Scouting Profile: Quarterback DeShone Kizer

by Mike Tagliere | @MikeTagliereNFL | Featured Writer
Apr 20, 2017

Quarterback DeShone Kizer may have seen his draft stock fall when his college head coach came forward saying that he still needs to grow up, both on-and-off the field.

DeShone Kizer, Notre Dame

Height: 6’4″
Weight: 233 lbs.
40-yard dash: 4.83 seconds
Arms: 33 1/8″
Hands: 9 7/8″

As we get closer to the NFL Draft, names are moving all over the draft board. Some up, some down, but one that has been moving down is Notre Dame’s DeShone Kizer. It all began with his former coach Brian Kelly coming forward and stating that Kizer should still be in college, not just on the field, but off the field. Since that time, Albert Breer spoke with an unidentified NFL head coach saying that Kizer has some diva qualities. What he does on the field is what we’re here for, so let’s take a look at what he offers.

Starting with his size, Kizer has one of the better frames for a quarterback in this draft class. Standing 6’4″, he won’t have any issues seeing over his offensive lineman, and on top of that, he’s built like a blocking tight end from the waist-down. His legs look like tree trunks, making him a hard target to tackle, especially for blitzing cornerbacks. He also has very large hands (9 7/8 inches), making the ability to pump-fake appear effortless. There are no concerns about his size.

When watching Kizer drop back to pass, he’s competent, but doesn’t really do anything that stands out as special. However, his approach to the game would benefit those catching passes from him. Kizer is willing to throw the ball up into one-on-one coverage, giving his receiver a shot to come up with it. This isn’t something many elite quarterbacks do, but as a fantasy player, you’ll accept the good with the bad.

He’s able to make all the throws that you’d want him to, but again, nothing special. He has solid arm strength, but often relies on his arm too much, rather than putting his body into his throws, which is why he has so much inconsistency. He also waits a bit too long for plays to develop, waiting until a receiver gets open rather than trying to time their routes. He didn’t have a great cast of wide receivers, but he needs to work on getting the ball out of his hands in a much faster fashion.

The offense that Kizer is coming from is most definitely going to be a lot different than what he’ll do in the NFL. He played in Brian Kelly’s spread offense that also uses a lot of option plays, which propped up Kizer’s rushing totals. While he will be able to scramble and get away from some defenders, Kizer will not be known as a mobile quarterback in the NFL, as he’s too clunky when running. His 40-yard dash time of 4.83 all but solidified what I saw on tape.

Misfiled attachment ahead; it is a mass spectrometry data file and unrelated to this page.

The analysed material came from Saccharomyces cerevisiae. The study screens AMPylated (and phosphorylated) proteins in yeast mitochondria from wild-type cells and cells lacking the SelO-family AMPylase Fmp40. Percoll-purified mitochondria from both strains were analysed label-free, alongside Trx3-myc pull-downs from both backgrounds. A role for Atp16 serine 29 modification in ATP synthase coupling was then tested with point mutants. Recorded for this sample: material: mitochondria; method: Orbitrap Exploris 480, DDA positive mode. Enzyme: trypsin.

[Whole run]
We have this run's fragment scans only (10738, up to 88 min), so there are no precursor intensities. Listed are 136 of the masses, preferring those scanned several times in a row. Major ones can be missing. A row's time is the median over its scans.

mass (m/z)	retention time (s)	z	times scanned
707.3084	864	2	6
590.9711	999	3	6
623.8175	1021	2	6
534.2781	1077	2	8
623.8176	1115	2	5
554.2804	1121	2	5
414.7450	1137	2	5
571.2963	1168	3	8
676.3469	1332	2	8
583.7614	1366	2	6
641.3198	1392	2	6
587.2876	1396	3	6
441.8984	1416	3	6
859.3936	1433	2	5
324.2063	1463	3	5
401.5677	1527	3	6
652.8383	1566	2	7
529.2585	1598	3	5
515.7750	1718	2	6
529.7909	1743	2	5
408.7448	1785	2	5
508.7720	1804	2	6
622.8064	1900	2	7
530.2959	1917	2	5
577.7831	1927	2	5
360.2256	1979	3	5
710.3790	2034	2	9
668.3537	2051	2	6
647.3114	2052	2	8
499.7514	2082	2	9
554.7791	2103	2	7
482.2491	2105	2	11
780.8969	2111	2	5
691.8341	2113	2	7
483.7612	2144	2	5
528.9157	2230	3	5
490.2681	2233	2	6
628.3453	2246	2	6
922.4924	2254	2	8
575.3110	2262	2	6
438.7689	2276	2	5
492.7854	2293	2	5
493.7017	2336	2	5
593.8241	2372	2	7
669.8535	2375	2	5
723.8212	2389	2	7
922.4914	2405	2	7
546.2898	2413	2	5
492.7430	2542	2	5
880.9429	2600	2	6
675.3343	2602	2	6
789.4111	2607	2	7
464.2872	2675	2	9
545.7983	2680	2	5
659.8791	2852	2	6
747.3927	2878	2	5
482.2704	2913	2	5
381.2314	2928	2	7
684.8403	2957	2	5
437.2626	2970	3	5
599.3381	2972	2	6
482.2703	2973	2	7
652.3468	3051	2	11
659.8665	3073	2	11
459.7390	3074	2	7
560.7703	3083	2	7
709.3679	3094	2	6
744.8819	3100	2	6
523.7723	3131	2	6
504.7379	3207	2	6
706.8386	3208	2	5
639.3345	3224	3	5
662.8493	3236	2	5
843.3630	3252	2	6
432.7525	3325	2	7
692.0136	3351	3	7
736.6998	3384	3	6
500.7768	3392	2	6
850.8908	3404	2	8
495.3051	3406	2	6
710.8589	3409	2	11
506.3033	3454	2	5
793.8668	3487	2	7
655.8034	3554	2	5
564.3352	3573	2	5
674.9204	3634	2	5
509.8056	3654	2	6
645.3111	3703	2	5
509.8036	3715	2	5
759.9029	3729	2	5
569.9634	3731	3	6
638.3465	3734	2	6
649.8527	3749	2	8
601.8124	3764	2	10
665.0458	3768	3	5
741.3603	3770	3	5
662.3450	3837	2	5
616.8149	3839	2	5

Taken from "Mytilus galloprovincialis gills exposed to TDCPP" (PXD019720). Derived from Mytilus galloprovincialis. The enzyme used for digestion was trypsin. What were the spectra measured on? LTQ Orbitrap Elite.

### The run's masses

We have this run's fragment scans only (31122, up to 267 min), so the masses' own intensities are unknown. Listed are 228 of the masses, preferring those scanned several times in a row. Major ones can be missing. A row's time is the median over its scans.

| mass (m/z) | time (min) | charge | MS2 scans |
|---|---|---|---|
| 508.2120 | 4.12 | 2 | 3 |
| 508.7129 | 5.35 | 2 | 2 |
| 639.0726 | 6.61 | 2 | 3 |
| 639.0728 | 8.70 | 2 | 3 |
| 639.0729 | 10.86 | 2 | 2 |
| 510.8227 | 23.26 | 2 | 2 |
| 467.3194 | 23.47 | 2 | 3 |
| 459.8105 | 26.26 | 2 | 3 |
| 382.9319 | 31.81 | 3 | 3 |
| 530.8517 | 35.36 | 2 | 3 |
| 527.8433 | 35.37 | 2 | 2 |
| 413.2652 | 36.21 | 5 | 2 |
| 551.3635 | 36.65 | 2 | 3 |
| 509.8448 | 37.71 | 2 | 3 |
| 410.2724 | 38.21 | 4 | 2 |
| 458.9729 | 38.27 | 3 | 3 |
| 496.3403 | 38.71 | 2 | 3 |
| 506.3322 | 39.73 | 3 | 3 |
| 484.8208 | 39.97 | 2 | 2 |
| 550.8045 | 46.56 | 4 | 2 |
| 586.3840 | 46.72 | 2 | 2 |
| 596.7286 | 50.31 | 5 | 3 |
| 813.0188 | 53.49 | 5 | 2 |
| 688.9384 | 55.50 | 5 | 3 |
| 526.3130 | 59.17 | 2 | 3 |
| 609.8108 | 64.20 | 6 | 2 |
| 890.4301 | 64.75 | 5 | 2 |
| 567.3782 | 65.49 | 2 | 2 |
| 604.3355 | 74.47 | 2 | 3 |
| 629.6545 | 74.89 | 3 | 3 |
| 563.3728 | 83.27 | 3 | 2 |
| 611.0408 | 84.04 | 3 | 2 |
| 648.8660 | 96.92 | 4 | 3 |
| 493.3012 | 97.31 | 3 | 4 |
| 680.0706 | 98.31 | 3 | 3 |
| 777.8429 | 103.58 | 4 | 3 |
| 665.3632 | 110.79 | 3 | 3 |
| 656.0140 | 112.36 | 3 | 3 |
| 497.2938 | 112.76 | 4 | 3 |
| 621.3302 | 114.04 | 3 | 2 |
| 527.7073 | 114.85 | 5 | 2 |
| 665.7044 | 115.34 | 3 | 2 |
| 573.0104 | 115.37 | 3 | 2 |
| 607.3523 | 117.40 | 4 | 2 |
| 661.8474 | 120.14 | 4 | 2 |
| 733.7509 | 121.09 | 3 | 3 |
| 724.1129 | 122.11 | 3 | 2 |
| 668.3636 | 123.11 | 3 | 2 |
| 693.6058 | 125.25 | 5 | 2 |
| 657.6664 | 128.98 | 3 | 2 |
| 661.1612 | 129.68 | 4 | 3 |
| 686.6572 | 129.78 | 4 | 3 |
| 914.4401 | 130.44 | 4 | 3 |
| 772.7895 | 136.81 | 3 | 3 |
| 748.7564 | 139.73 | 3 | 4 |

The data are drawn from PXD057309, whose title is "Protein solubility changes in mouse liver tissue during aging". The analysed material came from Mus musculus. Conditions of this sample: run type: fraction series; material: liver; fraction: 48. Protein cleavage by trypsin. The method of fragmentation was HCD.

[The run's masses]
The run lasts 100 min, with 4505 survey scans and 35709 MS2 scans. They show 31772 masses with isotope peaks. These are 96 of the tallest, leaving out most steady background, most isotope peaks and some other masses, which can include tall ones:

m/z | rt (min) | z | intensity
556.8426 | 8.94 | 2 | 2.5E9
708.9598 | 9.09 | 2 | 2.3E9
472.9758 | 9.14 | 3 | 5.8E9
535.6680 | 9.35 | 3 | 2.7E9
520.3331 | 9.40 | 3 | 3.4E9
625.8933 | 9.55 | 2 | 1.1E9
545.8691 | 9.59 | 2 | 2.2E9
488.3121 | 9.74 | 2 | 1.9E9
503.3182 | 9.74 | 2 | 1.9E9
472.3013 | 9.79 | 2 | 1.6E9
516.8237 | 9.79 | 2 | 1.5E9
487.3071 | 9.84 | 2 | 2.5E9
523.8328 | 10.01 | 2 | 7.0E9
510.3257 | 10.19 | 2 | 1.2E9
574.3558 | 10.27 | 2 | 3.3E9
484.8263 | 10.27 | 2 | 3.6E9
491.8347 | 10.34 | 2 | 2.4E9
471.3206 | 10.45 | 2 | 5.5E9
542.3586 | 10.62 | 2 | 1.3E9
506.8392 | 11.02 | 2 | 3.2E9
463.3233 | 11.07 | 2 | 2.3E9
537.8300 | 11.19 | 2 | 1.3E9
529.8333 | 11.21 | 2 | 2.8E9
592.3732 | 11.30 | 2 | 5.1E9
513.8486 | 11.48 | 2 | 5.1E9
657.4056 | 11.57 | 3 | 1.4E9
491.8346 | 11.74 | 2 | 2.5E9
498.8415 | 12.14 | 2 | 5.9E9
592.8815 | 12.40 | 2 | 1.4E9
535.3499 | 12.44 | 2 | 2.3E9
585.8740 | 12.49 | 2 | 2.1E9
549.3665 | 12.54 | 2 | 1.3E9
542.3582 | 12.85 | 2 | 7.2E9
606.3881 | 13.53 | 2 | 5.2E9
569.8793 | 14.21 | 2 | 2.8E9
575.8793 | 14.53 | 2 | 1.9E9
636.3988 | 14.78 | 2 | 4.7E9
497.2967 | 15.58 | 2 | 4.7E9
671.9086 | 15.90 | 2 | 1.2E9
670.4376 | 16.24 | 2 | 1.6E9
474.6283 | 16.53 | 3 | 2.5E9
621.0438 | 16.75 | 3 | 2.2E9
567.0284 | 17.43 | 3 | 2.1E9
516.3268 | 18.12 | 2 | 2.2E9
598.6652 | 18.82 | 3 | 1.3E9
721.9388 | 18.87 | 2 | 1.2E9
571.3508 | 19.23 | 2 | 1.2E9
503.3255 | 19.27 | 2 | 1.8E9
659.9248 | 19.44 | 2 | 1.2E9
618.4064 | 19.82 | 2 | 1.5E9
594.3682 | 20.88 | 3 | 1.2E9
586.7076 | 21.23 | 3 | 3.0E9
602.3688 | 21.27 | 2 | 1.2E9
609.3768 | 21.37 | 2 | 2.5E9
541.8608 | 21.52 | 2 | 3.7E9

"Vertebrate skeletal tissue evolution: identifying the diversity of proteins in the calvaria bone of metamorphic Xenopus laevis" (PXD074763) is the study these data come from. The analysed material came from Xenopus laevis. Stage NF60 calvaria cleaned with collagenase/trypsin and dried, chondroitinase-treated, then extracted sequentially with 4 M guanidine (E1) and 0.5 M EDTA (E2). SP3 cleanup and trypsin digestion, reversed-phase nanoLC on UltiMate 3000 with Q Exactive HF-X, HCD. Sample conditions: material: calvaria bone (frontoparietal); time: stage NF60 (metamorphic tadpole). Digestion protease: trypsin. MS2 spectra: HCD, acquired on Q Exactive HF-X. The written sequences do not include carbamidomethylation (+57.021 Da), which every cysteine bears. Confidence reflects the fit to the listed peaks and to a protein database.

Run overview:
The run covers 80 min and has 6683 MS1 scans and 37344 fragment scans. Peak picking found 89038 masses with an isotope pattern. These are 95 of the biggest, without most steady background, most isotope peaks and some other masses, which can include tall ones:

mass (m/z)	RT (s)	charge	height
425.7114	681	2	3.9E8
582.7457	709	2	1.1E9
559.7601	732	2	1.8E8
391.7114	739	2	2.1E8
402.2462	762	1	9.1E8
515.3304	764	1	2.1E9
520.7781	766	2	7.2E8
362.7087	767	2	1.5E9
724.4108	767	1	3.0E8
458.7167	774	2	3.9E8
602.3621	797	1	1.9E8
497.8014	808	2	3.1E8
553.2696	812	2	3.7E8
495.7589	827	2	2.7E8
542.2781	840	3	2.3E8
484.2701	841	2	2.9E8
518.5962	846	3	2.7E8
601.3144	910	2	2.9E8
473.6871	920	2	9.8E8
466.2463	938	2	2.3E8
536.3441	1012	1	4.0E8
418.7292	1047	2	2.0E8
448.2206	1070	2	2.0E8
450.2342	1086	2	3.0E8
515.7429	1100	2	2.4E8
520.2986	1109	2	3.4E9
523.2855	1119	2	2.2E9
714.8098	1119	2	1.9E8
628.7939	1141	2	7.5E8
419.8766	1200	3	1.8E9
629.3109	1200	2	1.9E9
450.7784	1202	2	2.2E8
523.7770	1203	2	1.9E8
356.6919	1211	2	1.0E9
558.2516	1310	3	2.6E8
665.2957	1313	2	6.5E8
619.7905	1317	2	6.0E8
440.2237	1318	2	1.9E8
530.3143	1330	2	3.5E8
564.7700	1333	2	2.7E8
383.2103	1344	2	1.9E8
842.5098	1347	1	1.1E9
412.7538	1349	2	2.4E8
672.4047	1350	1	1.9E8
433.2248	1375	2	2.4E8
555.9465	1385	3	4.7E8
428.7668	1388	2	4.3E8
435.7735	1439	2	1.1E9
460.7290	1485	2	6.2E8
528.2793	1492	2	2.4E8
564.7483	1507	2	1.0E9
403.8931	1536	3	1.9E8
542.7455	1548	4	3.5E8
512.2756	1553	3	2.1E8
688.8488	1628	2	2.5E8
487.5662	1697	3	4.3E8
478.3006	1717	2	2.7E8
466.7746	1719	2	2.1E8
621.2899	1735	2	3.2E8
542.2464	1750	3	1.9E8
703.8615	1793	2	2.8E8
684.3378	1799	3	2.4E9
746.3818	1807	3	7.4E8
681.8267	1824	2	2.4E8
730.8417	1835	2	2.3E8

In the end, we have a quarterback who is extremely young and inconsistent, which led to him getting benched in the 2016 season. These things don’t often happen to future elite quarterbacks. While Kizer was once considered the position’s top prospect, he’s now looked at as a Day Two type guy. If there was one trait that stood out, I’d be more inclined to believe in him, but nothing stood out as something you can’t find elsewhere.

Potential Landing Spot

Considering I don’t view Kizer as a starter in the NFL right now, his landing spot is going to be difficult to predict, so I’ll go with the team I’d like to see him go to, and that is the Steelers. Ben Roethlisberger has been toying with the notion of retiring, and although I don’t believe it, the Steelers need to prepare for life without the big man. As you’ll read below, Kizer would be an excellent student of Roethlisberger’s because their games are not far off one another.

NFL Comparison

I’m reminded of a young Ben Roethlisberger when watching Kizer, though he lacks the huge arm that Roethlisberger has. They are both big quarterbacks, hard to take down, have the ability to scramble and extend the play (believe it or not, Roethlisberger ran for more than 200 yards early in his career), and neither are afraid to take a hit while trying to get a throw off. Roethlisberger is also known to give his wide receiver a shot in one-on-one situations, similar to what I see in Kizer. This is in no way me saying that Kizer is going to grow up and be Roethlisberger, but it’s me saying that if there’s one quarterback’s game he emulates, it’s Roethlisberger.

To read up on some of the other high-profile NFL Draft prospects, check out the links below:

Mitch Trubisky – (QB, North Carolina)
Deshaun Watson – (QB, Clemson)
Pat Mahomes – (QB, Texas Tech)
Leonard Fournette – (RB, LSU)
Joe Mixon – (RB, Oklahoma)
Christian McCaffrey – (RB, Stanford)
Dalvin Cook – (RB, Florida State)
Corey Davis – (WR, Western Michigan)
Mike Williams – (WR, Clemson)
John Ross – (WR, Washington)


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Mike Tagliere is a featured writer at FantasyPros. For more from Mike, check out his archive and follow him @MikeTagliereNFL.

 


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